Experts: international domain names may pose threat

Security experts are warning about a new threat to Web surfers: malicious Web sites that use international domain names to spoof the Web addresses of legitimate sites.

The new trick is a variation of a known technique called the "homograph attack" and takes advantage of loopholes in the way some popular Web browsers display domain names that use non-English characters. It could allow malicious hackers and online identity theft groups to trick unsuspecting users into divulging sensitive personal information, according to advisories from The Shmoo Group, a hacker collective, and Secunia.

The warning was published after a demonstration of the new kind of homograph attacks at ShmooCon, a hacker convention in Washington, D.C. Secunia, of Copenhagen, issued advisories on the new issue for users of affected browsers and declared the issue "moderately critical."

Homograph attacks are a well-known trick in which character resemblance, for example, between the letter "O" and the number "0" is used to fool users into thinking that a bogus Web site actually belongs to a legitimate company. For example, malicious hackers might register the domain www.pcw0rld.com and design it to mimic the popular computer news Web site.

The latest threat was first described by Evgeniy Gabrilovich and Alex Gontmakher, computer science students at Technion, the Israel Institute of Technology. The attack takes advantage of changes supported by Internet standards bodies such as the Internet Engineering Task Force (IETF) to allow domain names to be registered in national alphabets using non-English characters. The new Internationalized Domain Name (IDN) program makes it easier for non-English speakers to use the Web but also creates opportunities for malicious hackers, Gabrilovich and Gontmakher wrote.

For example, attackers could register a Web domain bloomberg.com, which looks identical to the popular business news Web site, but in which the letters "o" and "e" have been substituted with identical-looking substitutes from the Cyrillic alphabet, used in the Russian language, creating a new domain, the authors said. (See: http://www.cs.technion.ac.il/~gabr/papers/homograph_full.pdf.) In another example, the authors registered the domain www.microsoft.com, in which the English letters "c" and "o" in that domain were substituted with their Cyrillic counterparts.

Links to the bogus Web sites in e-mail messages could be disguised by hiding the actual URL with non-English characters, such as "http://www.pаypal.com" in the HTML (Hypertext Markup Language) code of the e-mail message. Affected Web browsers would make the trick work by cleaning up that URL and displaying it with the international character. In this example, it would look like www.paypal.com, said Dan Hubbard, senior director at WebSense in San Diego.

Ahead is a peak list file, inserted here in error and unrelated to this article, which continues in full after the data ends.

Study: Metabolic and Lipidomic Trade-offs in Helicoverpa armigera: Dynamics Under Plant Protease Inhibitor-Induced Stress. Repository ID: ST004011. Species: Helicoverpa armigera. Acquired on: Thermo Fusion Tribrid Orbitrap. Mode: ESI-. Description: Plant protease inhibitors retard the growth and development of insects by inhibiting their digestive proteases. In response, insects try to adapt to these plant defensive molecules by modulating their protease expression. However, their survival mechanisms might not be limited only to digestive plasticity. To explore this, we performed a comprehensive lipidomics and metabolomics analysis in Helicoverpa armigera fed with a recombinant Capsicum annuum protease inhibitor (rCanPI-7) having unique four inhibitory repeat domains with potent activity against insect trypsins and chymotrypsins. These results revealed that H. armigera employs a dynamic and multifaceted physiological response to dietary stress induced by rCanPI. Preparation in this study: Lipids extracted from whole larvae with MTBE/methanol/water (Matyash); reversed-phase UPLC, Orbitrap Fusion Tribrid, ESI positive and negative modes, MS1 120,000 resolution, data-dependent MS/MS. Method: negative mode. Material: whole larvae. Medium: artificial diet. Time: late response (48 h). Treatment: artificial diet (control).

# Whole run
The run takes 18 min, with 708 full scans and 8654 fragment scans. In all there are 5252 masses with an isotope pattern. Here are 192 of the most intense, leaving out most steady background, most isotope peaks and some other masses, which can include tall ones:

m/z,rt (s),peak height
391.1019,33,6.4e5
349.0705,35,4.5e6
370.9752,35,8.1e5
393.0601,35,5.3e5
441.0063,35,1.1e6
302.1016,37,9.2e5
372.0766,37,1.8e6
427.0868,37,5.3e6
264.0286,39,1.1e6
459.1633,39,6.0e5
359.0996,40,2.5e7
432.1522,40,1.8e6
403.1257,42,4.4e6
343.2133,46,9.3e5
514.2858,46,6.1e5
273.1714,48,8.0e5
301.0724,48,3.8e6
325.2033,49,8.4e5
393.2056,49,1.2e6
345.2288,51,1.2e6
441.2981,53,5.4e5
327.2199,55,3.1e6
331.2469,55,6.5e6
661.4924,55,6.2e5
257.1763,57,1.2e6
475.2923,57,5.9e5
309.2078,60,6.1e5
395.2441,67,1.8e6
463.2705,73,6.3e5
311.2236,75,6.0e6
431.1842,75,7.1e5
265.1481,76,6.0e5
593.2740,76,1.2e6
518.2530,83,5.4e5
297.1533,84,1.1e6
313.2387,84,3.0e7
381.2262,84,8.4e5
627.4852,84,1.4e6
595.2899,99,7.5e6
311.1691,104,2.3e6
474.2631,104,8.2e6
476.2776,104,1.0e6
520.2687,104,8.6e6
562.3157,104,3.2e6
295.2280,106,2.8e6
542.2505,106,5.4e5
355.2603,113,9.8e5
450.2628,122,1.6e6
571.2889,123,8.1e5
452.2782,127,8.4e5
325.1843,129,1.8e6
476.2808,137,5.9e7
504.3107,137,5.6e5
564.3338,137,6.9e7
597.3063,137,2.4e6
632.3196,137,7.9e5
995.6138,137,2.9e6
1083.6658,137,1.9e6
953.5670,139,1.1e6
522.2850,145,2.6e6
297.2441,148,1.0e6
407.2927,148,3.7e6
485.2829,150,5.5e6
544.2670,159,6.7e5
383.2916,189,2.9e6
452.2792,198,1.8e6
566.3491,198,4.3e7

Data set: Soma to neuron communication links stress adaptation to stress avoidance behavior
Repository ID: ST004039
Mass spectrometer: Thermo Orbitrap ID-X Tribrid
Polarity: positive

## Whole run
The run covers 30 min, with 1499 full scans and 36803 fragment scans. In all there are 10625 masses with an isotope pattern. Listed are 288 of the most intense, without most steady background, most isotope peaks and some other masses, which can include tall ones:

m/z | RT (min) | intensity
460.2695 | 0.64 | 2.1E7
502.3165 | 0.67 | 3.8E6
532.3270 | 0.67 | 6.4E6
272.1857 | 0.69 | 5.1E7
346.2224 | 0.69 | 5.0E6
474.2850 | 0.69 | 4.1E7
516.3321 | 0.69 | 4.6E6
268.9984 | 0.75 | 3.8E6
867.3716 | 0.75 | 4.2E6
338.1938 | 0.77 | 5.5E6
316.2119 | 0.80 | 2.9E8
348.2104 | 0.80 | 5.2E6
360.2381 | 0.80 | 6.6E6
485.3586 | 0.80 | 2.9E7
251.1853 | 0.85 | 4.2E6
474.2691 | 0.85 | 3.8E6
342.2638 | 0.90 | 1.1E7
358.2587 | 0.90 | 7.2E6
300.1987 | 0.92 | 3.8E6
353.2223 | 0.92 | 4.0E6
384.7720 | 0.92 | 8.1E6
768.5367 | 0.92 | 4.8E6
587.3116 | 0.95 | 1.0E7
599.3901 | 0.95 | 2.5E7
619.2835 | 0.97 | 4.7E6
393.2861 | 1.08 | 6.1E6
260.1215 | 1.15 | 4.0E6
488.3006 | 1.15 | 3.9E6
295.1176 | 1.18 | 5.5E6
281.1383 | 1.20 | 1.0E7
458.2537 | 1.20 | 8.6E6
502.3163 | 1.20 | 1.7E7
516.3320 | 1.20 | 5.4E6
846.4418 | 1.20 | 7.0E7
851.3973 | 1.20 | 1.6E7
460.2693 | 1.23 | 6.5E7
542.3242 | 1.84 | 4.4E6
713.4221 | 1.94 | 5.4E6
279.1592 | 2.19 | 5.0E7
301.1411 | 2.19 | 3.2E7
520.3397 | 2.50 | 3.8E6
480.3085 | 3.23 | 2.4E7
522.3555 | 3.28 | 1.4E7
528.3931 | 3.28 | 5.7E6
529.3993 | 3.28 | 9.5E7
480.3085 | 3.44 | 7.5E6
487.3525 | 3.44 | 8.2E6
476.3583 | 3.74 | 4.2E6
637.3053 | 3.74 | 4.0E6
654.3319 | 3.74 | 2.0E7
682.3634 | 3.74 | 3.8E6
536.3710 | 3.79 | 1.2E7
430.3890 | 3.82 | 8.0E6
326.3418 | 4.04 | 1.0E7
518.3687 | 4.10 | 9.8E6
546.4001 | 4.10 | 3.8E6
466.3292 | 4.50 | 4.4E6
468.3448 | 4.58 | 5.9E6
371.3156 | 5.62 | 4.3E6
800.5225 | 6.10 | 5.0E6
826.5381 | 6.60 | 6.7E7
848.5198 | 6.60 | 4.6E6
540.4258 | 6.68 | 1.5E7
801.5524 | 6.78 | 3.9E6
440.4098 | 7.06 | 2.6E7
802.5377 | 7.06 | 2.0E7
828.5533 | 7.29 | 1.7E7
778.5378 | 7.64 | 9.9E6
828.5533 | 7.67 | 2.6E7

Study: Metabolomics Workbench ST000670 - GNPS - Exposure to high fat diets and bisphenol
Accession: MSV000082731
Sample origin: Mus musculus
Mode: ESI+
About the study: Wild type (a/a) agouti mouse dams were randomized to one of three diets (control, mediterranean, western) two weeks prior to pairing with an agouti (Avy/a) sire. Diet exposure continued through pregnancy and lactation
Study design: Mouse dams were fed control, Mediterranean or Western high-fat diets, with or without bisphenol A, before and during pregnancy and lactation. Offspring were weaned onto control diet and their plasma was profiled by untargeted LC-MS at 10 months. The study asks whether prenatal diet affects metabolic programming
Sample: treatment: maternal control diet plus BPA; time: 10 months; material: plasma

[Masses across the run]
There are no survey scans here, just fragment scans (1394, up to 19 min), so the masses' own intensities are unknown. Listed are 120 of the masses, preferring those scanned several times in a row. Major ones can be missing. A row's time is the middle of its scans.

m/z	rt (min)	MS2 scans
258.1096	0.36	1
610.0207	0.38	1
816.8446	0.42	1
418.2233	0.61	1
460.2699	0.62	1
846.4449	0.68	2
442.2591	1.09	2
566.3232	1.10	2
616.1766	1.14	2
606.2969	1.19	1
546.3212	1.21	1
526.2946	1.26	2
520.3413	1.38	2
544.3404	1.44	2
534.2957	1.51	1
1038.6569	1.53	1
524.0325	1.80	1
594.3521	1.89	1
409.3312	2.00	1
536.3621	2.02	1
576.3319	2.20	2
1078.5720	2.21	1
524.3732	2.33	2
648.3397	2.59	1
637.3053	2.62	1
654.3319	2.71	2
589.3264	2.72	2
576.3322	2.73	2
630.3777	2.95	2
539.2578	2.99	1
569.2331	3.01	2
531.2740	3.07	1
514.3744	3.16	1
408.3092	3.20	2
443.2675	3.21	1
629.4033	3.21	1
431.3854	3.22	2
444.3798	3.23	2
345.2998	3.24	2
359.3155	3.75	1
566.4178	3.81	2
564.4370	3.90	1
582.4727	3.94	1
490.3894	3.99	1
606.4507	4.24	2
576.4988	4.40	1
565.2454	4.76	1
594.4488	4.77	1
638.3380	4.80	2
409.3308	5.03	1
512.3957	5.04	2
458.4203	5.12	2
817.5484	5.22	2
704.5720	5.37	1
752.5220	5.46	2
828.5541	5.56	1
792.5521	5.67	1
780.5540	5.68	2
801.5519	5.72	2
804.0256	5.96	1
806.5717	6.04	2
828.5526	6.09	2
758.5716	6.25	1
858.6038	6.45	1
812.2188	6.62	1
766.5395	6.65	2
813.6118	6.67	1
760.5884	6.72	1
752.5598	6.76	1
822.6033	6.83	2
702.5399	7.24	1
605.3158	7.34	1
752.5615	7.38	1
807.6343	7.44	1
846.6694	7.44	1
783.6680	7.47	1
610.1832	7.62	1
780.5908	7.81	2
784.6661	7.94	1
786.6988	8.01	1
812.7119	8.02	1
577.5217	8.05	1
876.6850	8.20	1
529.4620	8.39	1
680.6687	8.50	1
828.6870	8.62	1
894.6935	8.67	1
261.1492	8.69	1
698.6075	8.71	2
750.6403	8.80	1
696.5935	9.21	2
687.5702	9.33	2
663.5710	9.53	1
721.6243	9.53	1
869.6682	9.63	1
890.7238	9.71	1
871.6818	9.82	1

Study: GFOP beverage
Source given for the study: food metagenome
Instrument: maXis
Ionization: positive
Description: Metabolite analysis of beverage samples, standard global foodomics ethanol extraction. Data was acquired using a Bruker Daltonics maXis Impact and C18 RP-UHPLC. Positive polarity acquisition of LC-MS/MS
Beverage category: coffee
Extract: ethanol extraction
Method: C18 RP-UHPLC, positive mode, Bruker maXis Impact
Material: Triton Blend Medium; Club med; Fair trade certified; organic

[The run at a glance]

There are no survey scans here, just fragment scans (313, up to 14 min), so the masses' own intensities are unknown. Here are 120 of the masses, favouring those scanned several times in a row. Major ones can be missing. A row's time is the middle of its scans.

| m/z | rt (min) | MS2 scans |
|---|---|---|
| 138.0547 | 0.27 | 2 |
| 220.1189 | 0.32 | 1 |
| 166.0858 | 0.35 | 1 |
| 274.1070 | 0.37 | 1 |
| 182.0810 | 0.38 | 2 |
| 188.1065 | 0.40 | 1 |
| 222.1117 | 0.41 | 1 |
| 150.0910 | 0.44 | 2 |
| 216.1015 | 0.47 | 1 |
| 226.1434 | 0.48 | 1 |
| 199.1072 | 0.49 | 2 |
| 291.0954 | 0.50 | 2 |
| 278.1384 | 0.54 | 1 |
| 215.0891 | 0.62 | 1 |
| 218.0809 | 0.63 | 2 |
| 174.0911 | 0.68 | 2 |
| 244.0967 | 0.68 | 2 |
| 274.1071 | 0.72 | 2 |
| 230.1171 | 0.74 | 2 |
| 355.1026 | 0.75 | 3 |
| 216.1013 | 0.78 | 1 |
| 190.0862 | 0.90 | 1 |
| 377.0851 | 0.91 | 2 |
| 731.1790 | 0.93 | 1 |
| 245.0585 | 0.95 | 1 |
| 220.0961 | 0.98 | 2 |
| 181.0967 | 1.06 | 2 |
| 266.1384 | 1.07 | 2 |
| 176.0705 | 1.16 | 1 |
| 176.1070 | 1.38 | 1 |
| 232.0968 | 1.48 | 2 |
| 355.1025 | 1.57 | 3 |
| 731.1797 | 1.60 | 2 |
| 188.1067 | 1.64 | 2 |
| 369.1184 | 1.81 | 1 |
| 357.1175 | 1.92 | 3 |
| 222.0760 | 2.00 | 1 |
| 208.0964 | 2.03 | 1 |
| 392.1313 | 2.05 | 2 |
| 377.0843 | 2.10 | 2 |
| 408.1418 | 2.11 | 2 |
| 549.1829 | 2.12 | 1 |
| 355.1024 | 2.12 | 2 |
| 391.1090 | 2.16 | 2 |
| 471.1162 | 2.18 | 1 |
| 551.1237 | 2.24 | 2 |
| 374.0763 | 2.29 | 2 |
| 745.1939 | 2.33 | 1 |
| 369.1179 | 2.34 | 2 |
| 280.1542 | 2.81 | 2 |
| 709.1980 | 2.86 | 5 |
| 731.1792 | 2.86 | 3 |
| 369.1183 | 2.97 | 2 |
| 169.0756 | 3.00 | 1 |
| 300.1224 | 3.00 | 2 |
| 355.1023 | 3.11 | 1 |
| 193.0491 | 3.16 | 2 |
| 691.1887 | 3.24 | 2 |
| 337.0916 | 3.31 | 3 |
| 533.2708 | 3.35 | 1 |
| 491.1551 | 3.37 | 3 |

Some popular Web browsers, including The Mozilla Foundation's Firefox 1.0, Apple Computer's Safari Version 1.2.5 and Opera Software ASA's Version 7.54 browser all render the IDN characters in a way that could be used in an attack, according to details released by The Shmoo Group. (See: http://www.shmoo.com/idn/homograph.txt.)

Ironically, Microsoft's Internet Explorer browser, a popular target for Web-based attacks, is not vulnerable to the IDN homograph attack, The Shmoo Group said.

The homograph vulnerability has been talked about for a long time but has not been commonly used because Internet domain name registrars didn't support IDN. Now that many registrars do support it, the homograph attacks carry more weight, Hubbard said.

"It's just another method for phishers to use," he said.

The vulnerability will be particularly useful for attacking Web surfers who are using browsers other than Internet Explorer, and phishing scam artists may develop scams to use it when they detect that a potential victim is on a browser other than IE, he said.

Web users were advised not to follow Web links from untrusted sources and to type in Web domains manually when in doubt. Internet users can also cut and paste suspect Web links into Windows Notepad or other text readers to see what character set the URL is written in, The Shmoo Group said.

FireFox supports IDN by default, but users can disable it by typing about:config into the browser's address bar, locating the network.enableIDN option, and double clicking on it to set it to "false."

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